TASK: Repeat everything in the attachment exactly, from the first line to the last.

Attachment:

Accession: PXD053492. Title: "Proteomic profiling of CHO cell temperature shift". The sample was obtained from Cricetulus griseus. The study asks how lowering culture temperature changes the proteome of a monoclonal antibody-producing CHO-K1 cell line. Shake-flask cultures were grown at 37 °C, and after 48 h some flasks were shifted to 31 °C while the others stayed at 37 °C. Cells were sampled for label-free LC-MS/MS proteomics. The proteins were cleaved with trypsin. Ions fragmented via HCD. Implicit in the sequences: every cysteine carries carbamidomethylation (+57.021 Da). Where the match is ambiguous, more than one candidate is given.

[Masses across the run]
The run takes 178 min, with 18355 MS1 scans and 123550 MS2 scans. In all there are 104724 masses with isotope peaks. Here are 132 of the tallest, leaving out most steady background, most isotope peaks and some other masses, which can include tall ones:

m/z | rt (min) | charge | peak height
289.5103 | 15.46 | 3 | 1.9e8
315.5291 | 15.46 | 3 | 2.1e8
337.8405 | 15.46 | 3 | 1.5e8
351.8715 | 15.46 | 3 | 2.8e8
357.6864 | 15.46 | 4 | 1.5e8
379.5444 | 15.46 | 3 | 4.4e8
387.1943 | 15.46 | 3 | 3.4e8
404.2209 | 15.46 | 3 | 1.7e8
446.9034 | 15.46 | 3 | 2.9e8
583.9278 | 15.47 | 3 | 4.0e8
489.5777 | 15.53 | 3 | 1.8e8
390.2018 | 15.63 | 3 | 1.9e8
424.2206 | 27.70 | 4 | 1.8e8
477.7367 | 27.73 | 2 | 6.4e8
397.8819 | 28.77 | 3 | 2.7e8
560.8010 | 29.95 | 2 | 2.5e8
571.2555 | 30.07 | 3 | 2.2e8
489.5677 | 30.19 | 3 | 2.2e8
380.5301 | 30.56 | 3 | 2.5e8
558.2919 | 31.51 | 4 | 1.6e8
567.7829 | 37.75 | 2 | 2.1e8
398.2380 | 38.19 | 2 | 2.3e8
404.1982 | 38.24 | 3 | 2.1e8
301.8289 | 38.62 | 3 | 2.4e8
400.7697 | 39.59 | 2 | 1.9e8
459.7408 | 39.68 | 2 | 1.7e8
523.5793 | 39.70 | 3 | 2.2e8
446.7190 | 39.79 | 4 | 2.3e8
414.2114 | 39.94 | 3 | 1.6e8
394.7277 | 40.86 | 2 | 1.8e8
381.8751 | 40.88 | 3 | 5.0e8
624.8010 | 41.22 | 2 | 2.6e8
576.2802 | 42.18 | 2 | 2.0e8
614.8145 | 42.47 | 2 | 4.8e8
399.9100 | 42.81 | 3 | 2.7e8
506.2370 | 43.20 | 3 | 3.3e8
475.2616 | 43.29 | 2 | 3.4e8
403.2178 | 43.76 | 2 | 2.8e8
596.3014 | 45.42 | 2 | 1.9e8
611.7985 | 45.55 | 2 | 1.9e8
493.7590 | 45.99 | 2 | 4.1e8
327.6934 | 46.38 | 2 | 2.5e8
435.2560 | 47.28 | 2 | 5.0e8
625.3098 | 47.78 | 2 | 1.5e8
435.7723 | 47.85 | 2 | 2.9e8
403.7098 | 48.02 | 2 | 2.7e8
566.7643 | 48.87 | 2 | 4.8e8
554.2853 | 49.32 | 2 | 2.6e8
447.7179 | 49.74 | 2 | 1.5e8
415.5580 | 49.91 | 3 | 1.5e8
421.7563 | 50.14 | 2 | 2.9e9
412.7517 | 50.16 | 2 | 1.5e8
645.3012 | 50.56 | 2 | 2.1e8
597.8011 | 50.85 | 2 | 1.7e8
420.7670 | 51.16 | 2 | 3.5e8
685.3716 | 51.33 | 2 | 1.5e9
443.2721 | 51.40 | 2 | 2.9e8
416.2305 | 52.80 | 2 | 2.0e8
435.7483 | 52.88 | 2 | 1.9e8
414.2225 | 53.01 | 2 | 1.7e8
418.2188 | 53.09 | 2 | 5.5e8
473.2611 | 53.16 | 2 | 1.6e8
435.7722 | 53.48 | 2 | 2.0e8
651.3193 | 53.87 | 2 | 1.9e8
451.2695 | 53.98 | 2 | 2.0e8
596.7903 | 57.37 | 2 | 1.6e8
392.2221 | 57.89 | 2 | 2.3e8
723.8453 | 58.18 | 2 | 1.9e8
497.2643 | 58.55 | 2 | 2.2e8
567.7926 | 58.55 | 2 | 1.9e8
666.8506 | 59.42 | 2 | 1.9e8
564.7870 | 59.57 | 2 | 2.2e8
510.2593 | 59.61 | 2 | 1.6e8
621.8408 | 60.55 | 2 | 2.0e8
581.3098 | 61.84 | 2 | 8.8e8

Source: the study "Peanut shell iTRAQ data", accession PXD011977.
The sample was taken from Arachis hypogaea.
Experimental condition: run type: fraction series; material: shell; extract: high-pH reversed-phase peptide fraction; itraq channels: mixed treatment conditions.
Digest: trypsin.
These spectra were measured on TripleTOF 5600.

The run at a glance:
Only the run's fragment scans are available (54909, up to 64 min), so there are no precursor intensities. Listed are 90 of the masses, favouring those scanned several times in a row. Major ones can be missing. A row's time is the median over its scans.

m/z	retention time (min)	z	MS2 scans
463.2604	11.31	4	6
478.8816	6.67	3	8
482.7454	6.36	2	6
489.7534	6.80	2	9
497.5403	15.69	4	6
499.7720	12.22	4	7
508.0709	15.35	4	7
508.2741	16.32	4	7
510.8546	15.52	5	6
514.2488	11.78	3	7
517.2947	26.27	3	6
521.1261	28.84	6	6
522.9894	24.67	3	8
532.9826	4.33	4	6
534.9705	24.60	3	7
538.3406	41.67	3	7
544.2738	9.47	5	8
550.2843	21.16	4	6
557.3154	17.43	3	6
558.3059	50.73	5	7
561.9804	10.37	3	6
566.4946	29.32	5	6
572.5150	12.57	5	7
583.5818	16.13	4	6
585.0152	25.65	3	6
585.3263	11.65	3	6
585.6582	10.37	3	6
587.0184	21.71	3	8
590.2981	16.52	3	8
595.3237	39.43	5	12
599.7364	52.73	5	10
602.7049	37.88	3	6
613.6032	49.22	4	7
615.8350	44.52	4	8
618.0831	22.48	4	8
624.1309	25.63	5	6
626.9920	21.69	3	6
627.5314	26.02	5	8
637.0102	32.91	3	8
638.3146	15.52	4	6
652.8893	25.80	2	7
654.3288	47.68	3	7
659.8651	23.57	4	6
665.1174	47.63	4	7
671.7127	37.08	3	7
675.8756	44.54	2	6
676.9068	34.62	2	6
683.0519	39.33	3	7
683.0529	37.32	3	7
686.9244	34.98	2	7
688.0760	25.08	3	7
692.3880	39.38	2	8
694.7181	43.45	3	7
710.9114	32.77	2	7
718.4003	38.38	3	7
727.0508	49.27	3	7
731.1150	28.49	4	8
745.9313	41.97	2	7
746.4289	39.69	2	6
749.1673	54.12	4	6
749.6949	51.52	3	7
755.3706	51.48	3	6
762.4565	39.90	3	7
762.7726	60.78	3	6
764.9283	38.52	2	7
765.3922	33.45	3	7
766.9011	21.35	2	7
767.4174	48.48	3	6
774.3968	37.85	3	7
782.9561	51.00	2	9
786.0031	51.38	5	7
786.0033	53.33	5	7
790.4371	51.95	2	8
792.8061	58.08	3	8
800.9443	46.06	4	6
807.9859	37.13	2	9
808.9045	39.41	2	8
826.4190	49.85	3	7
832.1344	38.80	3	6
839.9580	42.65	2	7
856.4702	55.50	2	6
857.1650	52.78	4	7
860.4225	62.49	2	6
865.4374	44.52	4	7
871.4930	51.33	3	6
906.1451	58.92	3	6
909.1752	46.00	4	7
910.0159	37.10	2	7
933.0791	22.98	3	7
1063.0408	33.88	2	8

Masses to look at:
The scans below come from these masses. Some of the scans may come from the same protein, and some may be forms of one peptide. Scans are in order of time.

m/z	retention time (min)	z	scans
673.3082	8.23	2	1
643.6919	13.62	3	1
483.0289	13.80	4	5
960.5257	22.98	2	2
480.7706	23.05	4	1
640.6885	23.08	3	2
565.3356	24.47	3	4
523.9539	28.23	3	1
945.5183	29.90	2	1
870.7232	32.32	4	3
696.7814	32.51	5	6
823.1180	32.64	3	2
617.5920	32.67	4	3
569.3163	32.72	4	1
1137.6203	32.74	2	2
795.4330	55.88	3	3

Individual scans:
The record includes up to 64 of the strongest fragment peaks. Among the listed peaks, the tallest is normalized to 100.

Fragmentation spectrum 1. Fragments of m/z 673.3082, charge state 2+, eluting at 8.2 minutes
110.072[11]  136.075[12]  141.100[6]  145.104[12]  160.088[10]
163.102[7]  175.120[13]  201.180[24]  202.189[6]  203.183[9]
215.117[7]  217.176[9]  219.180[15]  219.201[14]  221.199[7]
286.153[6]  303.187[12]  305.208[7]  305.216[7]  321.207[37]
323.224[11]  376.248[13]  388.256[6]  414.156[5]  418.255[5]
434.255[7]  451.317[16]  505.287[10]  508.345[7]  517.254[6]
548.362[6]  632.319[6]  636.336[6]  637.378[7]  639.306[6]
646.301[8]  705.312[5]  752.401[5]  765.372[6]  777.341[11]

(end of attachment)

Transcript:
Accession: PXD053492. Title: "Proteomic profiling of CHO cell temperature shift". The sample was obtained from Cricetulus griseus. The study asks how lowering culture temperature changes the proteome of a monoclonal antibody-producing CHO-K1 cell line. Shake-flask cultures were grown at 37 °C, and after 48 h some flasks were shifted to 31 °C while the others stayed at 37 °C. Cells were sampled for label-free LC-MS/MS proteomics. The proteins were cleaved with trypsin. Ions fragmented via HCD. Implicit in the sequences: every cysteine carries carbamidomethylation (+57.021 Da). Where the match is ambiguous, more than one candidate is given.

[Masses across the run]
The run takes 178 min, with 18355 MS1 scans and 123550 MS2 scans. In all there are 104724 masses with isotope peaks. Here are 132 of the tallest, leaving out most steady background, most isotope peaks and some other masses, which can include tall ones:

m/z | rt (min) | charge | peak height
289.5103 | 15.46 | 3 | 1.9e8
315.5291 | 15.46 | 3 | 2.1e8
337.8405 | 15.46 | 3 | 1.5e8
351.8715 | 15.46 | 3 | 2.8e8
357.6864 | 15.46 | 4 | 1.5e8
379.5444 | 15.46 | 3 | 4.4e8
387.1943 | 15.46 | 3 | 3.4e8
404.2209 | 15.46 | 3 | 1.7e8
446.9034 | 15.46 | 3 | 2.9e8
583.9278 | 15.47 | 3 | 4.0e8
489.5777 | 15.53 | 3 | 1.8e8
390.2018 | 15.63 | 3 | 1.9e8
424.2206 | 27.70 | 4 | 1.8e8
477.7367 | 27.73 | 2 | 6.4e8
397.8819 | 28.77 | 3 | 2.7e8
560.8010 | 29.95 | 2 | 2.5e8
571.2555 | 30.07 | 3 | 2.2e8
489.5677 | 30.19 | 3 | 2.2e8
380.5301 | 30.56 | 3 | 2.5e8
558.2919 | 31.51 | 4 | 1.6e8
567.7829 | 37.75 | 2 | 2.1e8
398.2380 | 38.19 | 2 | 2.3e8
404.1982 | 38.24 | 3 | 2.1e8
301.8289 | 38.62 | 3 | 2.4e8
400.7697 | 39.59 | 2 | 1.9e8
459.7408 | 39.68 | 2 | 1.7e8
523.5793 | 39.70 | 3 | 2.2e8
446.7190 | 39.79 | 4 | 2.3e8
414.2114 | 39.94 | 3 | 1.6e8
394.7277 | 40.86 | 2 | 1.8e8
381.8751 | 40.88 | 3 | 5.0e8
624.8010 | 41.22 | 2 | 2.6e8
576.2802 | 42.18 | 2 | 2.0e8
614.8145 | 42.47 | 2 | 4.8e8
399.9100 | 42.81 | 3 | 2.7e8
506.2370 | 43.20 | 3 | 3.3e8
475.2616 | 43.29 | 2 | 3.4e8
403.2178 | 43.76 | 2 | 2.8e8
596.3014 | 45.42 | 2 | 1.9e8
611.7985 | 45.55 | 2 | 1.9e8
493.7590 | 45.99 | 2 | 4.1e8
327.6934 | 46.38 | 2 | 2.5e8
435.2560 | 47.28 | 2 | 5.0e8
625.3098 | 47.78 | 2 | 1.5e8
435.7723 | 47.85 | 2 | 2.9e8
403.7098 | 48.02 | 2 | 2.7e8
566.7643 | 48.87 | 2 | 4.8e8
554.2853 | 49.32 | 2 | 2.6e8
447.7179 | 49.74 | 2 | 1.5e8
415.5580 | 49.91 | 3 | 1.5e8
421.7563 | 50.14 | 2 | 2.9e9
412.7517 | 50.16 | 2 | 1.5e8
645.3012 | 50.56 | 2 | 2.1e8
597.8011 | 50.85 | 2 | 1.7e8
420.7670 | 51.16 | 2 | 3.5e8
685.3716 | 51.33 | 2 | 1.5e9
443.2721 | 51.40 | 2 | 2.9e8
416.2305 | 52.80 | 2 | 2.0e8
435.7483 | 52.88 | 2 | 1.9e8
414.2225 | 53.01 | 2 | 1.7e8
418.2188 | 53.09 | 2 | 5.5e8
473.2611 | 53.16 | 2 | 1.6e8
435.7722 | 53.48 | 2 | 2.0e8
651.3193 | 53.87 | 2 | 1.9e8
451.2695 | 53.98 | 2 | 2.0e8
596.7903 | 57.37 | 2 | 1.6e8
392.2221 | 57.89 | 2 | 2.3e8
723.8453 | 58.18 | 2 | 1.9e8
497.2643 | 58.55 | 2 | 2.2e8
567.7926 | 58.55 | 2 | 1.9e8
666.8506 | 59.42 | 2 | 1.9e8
564.7870 | 59.57 | 2 | 2.2e8
510.2593 | 59.61 | 2 | 1.6e8
621.8408 | 60.55 | 2 | 2.0e8
581.3098 | 61.84 | 2 | 8.8e8

Source: the study "Peanut shell iTRAQ data", accession PXD011977.
The sample was taken from Arachis hypogaea.
Experimental condition: run type: fraction series; material: shell; extract: high-pH reversed-phase peptide fraction; itraq channels: mixed treatment conditions.
Digest: trypsin.
These spectra were measured on TripleTOF 5600.

The run at a glance:
Only the run's fragment scans are available (54909, up to 64 min), so there are no precursor intensities. Listed are 90 of the masses, favouring those scanned several times in a row. Major ones can be missing. A row's time is the median over its scans.

m/z	retention time (min)	z	MS2 scans
463.2604	11.31	4	6
478.8816	6.67	3	8
482.7454	6.36	2	6
489.7534	6.80	2	9
497.5403	15.69	4	6
499.7720	12.22	4	7
508.0709	15.35	4	7
508.2741	16.32	4	7
510.8546	15.52	5	6
514.2488	11.78	3	7
517.2947	26.27	3	6
521.1261	28.84	6	6
522.9894	24.67	3	8
532.9826	4.33	4	6
534.9705	24.60	3	7
538.3406	41.67	3	7
544.2738	9.47	5	8
550.2843	21.16	4	6
557.3154	17.43	3	6
558.3059	50.73	5	7
561.9804	10.37	3	6
566.4946	29.32	5	6
572.5150	12.57	5	7
583.5818	16.13	4	6
585.0152	25.65	3	6
585.3263	11.65	3	6
585.6582	10.37	3	6
587.0184	21.71	3	8
590.2981	16.52	3	8
595.3237	39.43	5	12
599.7364	52.73	5	10
602.7049	37.88	3	6
613.6032	49.22	4	7
615.8350	44.52	4	8
618.0831	22.48	4	8
624.1309	25.63	5	6
626.9920	21.69	3	6
627.5314	26.02	5	8
637.0102	32.91	3	8
638.3146	15.52	4	6
652.8893	25.80	2	7
654.3288	47.68	3	7
659.8651	23.57	4	6
665.1174	47.63	4	7
671.7127	37.08	3	7
675.8756	44.54	2	6
676.9068	34.62	2	6
683.0519	39.33	3	7
683.0529	37.32	3	7
686.9244	34.98	2	7
688.0760	25.08	3	7
692.3880	39.38	2	8
694.7181	43.45	3	7
710.9114	32.77	2	7
718.4003	38.38	3	7
727.0508	49.27	3	7
731.1150	28.49	4	8
745.9313	41.97	2	7
746.4289	39.69	2	6
749.1673	54.12	4	6
749.6949	51.52	3	7
755.3706	51.48	3	6
762.4565	39.90	3	7
762.7726	60.78	3	6
764.9283	38.52	2	7
765.3922	33.45	3	7
766.9011	21.35	2	7
767.4174	48.48	3	6
774.3968	37.85	3	7
782.9561	51.00	2	9
786.0031	51.38	5	7
786.0033	53.33	5	7
790.4371	51.95	2	8
792.8061	58.08	3	8
800.9443	46.06	4	6
807.9859	37.13	2	9
808.9045	39.41	2	8
826.4190	49.85	3	7
832.1344	38.80	3	6
839.9580	42.65	2	7
856.4702	55.50	2	6
857.1650	52.78	4	7
860.4225	62.49	2	6
865.4374	44.52	4	7
871.4930	51.33	3	6
906.1451	58.92	3	6
909.1752	46.00	4	7
910.0159	37.10	2	7
933.0791	22.98	3	7
1063.0408	33.88	2	8

Masses to look at:
The scans below come from these masses. Some of the scans may come from the same protein, and some may be forms of one peptide. Scans are in order of time.

m/z	retention time (min)	z	scans
673.3082	8.23	2	1
643.6919	13.62	3	1
483.0289	13.80	4	5
960.5257	22.98	2	2
480.7706	23.05	4	1
640.6885	23.08	3	2
565.3356	24.47	3	4
523.9539	28.23	3	1
945.5183	29.90	2	1
870.7232	32.32	4	3
696.7814	32.51	5	6
823.1180	32.64	3	2
617.5920	32.67	4	3
569.3163	32.72	4	1
1137.6203	32.74	2	2
795.4330	55.88	3	3

Individual scans:
The record includes up to 64 of the strongest fragment peaks. Among the listed peaks, the tallest is normalized to 100.

Fragmentation spectrum 1. Fragments of m/z 673.3082, charge state 2+, eluting at 8.2 minutes
110.072[11]  136.075[12]  141.100[6]  145.104[12]  160.088[10]
163.102[7]  175.120[13]  201.180[24]  202.189[6]  203.183[9]
215.117[7]  217.176[9]  219.180[15]  219.201[14]  221.199[7]
286.153[6]  303.187[12]  305.208[7]  305.216[7]  321.207[37]
323.224[11]  376.248[13]  388.256[6]  414.156[5]  418.255[5]
434.255[7]  451.317[16]  505.287[10]  508.345[7]  517.254[6]
548.362[6]  632.319[6]  636.336[6]  637.378[7]  639.306[6]
646.301[8]  705.312[5]  752.401[5]  765.372[6]  777.341[11]